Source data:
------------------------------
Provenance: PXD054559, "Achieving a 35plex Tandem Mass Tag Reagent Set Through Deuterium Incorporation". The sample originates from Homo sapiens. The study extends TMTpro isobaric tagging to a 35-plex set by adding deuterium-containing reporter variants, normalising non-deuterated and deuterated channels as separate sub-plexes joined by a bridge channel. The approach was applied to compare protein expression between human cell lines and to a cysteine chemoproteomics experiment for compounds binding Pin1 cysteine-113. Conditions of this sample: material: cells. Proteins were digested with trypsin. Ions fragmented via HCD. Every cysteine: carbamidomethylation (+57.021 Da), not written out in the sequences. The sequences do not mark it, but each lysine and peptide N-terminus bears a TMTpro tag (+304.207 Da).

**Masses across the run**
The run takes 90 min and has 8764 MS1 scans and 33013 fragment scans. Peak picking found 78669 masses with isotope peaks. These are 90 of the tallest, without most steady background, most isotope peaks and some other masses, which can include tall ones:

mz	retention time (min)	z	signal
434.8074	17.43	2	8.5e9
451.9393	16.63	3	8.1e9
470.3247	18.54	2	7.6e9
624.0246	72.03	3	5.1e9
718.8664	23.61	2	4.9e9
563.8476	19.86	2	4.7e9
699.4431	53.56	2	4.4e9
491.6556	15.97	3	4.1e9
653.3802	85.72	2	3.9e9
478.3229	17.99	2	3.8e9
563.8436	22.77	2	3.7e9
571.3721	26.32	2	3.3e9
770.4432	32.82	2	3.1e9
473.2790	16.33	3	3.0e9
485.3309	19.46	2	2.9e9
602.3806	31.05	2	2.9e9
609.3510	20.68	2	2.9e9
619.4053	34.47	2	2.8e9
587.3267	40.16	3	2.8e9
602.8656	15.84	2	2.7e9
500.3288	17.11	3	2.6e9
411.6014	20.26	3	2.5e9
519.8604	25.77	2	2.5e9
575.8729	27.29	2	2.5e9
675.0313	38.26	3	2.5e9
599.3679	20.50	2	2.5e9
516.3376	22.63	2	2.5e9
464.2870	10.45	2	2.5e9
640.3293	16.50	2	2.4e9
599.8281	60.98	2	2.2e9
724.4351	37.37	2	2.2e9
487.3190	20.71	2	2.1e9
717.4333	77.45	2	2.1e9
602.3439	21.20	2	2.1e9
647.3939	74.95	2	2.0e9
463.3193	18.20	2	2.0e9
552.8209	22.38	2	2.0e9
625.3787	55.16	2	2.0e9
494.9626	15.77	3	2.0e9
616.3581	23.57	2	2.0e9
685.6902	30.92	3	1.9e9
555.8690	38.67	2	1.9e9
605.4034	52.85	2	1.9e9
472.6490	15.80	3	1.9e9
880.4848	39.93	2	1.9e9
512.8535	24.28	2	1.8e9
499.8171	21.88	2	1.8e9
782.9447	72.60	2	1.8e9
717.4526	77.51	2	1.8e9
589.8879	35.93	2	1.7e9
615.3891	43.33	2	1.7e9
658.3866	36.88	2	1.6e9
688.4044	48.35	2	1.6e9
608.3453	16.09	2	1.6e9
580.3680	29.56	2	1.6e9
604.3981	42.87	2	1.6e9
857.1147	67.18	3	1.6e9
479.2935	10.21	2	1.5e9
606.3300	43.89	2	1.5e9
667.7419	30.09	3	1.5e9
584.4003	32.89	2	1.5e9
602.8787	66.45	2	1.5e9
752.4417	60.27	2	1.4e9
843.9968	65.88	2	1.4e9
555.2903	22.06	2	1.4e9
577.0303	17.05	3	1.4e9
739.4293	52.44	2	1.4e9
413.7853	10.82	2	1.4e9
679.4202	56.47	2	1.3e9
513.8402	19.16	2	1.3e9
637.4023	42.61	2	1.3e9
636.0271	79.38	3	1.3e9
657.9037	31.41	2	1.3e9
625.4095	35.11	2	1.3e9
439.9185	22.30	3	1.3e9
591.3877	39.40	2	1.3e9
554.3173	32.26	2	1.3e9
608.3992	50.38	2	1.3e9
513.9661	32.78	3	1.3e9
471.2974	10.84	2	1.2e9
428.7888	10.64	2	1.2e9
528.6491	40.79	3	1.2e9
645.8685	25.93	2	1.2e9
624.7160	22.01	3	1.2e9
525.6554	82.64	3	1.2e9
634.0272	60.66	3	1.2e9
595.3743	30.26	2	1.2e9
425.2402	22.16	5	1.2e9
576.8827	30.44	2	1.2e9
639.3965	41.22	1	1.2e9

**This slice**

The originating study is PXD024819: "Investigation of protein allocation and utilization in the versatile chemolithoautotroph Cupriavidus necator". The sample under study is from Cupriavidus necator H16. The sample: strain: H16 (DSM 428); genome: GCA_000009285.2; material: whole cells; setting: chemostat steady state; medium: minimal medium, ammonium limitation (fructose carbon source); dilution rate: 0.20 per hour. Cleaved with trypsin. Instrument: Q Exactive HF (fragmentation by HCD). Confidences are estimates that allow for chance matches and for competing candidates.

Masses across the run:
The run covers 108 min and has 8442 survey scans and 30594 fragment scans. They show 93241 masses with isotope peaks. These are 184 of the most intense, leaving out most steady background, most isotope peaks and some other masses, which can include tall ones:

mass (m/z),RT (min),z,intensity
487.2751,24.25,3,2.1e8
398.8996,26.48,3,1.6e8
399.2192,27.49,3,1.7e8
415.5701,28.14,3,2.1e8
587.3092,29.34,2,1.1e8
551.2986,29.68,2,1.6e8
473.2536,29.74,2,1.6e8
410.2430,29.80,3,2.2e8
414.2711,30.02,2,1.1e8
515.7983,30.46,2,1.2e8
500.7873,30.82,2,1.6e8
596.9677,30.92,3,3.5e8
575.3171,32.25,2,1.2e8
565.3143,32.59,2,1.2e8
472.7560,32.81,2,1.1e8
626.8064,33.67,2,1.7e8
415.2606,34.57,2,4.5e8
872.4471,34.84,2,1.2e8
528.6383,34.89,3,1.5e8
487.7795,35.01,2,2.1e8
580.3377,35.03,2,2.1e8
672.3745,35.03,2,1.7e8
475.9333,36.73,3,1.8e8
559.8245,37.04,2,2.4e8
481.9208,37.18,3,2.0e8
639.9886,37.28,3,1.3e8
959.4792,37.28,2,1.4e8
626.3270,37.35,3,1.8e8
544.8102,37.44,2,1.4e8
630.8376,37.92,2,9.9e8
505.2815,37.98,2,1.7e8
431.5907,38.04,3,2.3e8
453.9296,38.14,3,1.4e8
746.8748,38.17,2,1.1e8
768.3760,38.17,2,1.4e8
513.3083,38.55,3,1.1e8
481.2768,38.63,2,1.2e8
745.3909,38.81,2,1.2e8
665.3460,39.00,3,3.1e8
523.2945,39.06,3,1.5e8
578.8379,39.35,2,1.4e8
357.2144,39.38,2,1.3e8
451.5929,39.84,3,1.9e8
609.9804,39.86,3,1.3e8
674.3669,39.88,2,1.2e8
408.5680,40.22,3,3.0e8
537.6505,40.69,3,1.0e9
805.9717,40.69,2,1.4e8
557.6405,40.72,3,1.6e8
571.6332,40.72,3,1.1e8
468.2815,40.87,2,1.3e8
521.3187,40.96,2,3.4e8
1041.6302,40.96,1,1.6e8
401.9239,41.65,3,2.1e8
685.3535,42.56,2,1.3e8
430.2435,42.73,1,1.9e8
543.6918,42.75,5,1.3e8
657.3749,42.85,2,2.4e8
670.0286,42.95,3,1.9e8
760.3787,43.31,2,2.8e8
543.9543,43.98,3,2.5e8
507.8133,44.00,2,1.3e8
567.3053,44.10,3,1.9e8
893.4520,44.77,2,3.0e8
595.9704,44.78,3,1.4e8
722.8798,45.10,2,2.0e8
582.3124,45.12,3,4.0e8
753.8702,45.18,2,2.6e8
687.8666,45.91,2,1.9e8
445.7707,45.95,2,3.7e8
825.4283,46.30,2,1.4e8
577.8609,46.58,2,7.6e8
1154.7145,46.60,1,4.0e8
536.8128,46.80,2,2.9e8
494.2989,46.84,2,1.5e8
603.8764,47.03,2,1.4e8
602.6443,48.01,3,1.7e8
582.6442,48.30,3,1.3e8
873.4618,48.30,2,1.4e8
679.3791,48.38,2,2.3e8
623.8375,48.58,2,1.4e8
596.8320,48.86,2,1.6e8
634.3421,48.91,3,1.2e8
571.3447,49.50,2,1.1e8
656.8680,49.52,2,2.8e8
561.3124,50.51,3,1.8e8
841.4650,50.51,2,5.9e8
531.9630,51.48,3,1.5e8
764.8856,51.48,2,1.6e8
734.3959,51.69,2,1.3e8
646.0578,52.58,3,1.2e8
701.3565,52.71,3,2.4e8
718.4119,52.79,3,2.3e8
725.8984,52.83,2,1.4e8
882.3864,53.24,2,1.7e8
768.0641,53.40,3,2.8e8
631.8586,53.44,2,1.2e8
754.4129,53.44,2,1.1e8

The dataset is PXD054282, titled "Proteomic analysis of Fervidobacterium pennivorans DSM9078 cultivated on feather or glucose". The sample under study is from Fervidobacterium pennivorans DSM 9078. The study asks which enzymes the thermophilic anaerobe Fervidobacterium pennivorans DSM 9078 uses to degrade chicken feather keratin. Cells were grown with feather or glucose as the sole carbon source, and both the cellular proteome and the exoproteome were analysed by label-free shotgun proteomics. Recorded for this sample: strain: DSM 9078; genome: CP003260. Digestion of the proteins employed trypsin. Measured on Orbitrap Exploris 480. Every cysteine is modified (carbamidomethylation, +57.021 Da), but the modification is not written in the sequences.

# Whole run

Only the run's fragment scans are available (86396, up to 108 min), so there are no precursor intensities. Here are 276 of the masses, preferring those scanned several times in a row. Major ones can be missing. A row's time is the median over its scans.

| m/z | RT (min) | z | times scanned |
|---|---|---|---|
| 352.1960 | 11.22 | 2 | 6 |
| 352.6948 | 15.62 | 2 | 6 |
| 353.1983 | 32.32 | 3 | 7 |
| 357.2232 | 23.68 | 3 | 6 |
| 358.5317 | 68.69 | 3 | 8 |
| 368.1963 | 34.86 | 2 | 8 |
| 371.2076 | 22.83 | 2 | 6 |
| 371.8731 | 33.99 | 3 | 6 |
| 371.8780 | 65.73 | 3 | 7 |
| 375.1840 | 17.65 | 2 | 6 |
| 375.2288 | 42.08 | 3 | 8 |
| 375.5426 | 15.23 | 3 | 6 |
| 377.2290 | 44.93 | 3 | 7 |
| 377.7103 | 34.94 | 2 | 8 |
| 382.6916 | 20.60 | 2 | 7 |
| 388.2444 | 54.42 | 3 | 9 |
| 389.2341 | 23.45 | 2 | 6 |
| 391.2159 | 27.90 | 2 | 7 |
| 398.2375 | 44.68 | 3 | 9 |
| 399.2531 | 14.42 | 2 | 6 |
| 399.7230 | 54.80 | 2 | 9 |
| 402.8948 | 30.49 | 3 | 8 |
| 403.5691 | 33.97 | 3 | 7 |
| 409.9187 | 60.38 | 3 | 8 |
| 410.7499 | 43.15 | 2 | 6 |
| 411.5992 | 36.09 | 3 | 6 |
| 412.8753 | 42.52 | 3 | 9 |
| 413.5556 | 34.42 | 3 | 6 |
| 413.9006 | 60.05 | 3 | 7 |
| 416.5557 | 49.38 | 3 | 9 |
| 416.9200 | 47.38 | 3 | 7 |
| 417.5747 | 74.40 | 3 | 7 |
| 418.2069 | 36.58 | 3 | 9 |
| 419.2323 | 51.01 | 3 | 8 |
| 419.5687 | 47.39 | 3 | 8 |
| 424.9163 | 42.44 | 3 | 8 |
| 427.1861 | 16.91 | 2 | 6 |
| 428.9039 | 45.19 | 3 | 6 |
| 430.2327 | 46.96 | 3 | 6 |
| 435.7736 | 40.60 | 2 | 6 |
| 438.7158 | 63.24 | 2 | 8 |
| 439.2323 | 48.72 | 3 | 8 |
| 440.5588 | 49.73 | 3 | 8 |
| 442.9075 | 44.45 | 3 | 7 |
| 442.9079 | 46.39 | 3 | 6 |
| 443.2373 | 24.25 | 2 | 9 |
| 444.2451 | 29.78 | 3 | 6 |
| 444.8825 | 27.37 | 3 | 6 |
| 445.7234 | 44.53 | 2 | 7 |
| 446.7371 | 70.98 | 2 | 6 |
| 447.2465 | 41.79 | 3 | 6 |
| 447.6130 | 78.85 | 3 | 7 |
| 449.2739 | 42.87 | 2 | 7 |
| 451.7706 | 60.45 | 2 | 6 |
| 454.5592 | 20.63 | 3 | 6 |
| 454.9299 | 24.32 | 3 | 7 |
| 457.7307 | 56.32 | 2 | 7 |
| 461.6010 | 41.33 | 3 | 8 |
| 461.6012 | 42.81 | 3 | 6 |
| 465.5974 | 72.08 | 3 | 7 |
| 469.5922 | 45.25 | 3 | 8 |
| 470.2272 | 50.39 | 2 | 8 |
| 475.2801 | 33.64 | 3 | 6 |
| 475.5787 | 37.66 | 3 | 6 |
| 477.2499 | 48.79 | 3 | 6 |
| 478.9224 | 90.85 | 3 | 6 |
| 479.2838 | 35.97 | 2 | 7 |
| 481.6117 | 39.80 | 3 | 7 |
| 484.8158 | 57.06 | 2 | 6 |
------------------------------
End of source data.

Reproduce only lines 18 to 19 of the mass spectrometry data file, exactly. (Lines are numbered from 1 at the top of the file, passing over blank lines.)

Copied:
473.2790	16.33	3	3.0e9
485.3309	19.46	2	2.9e9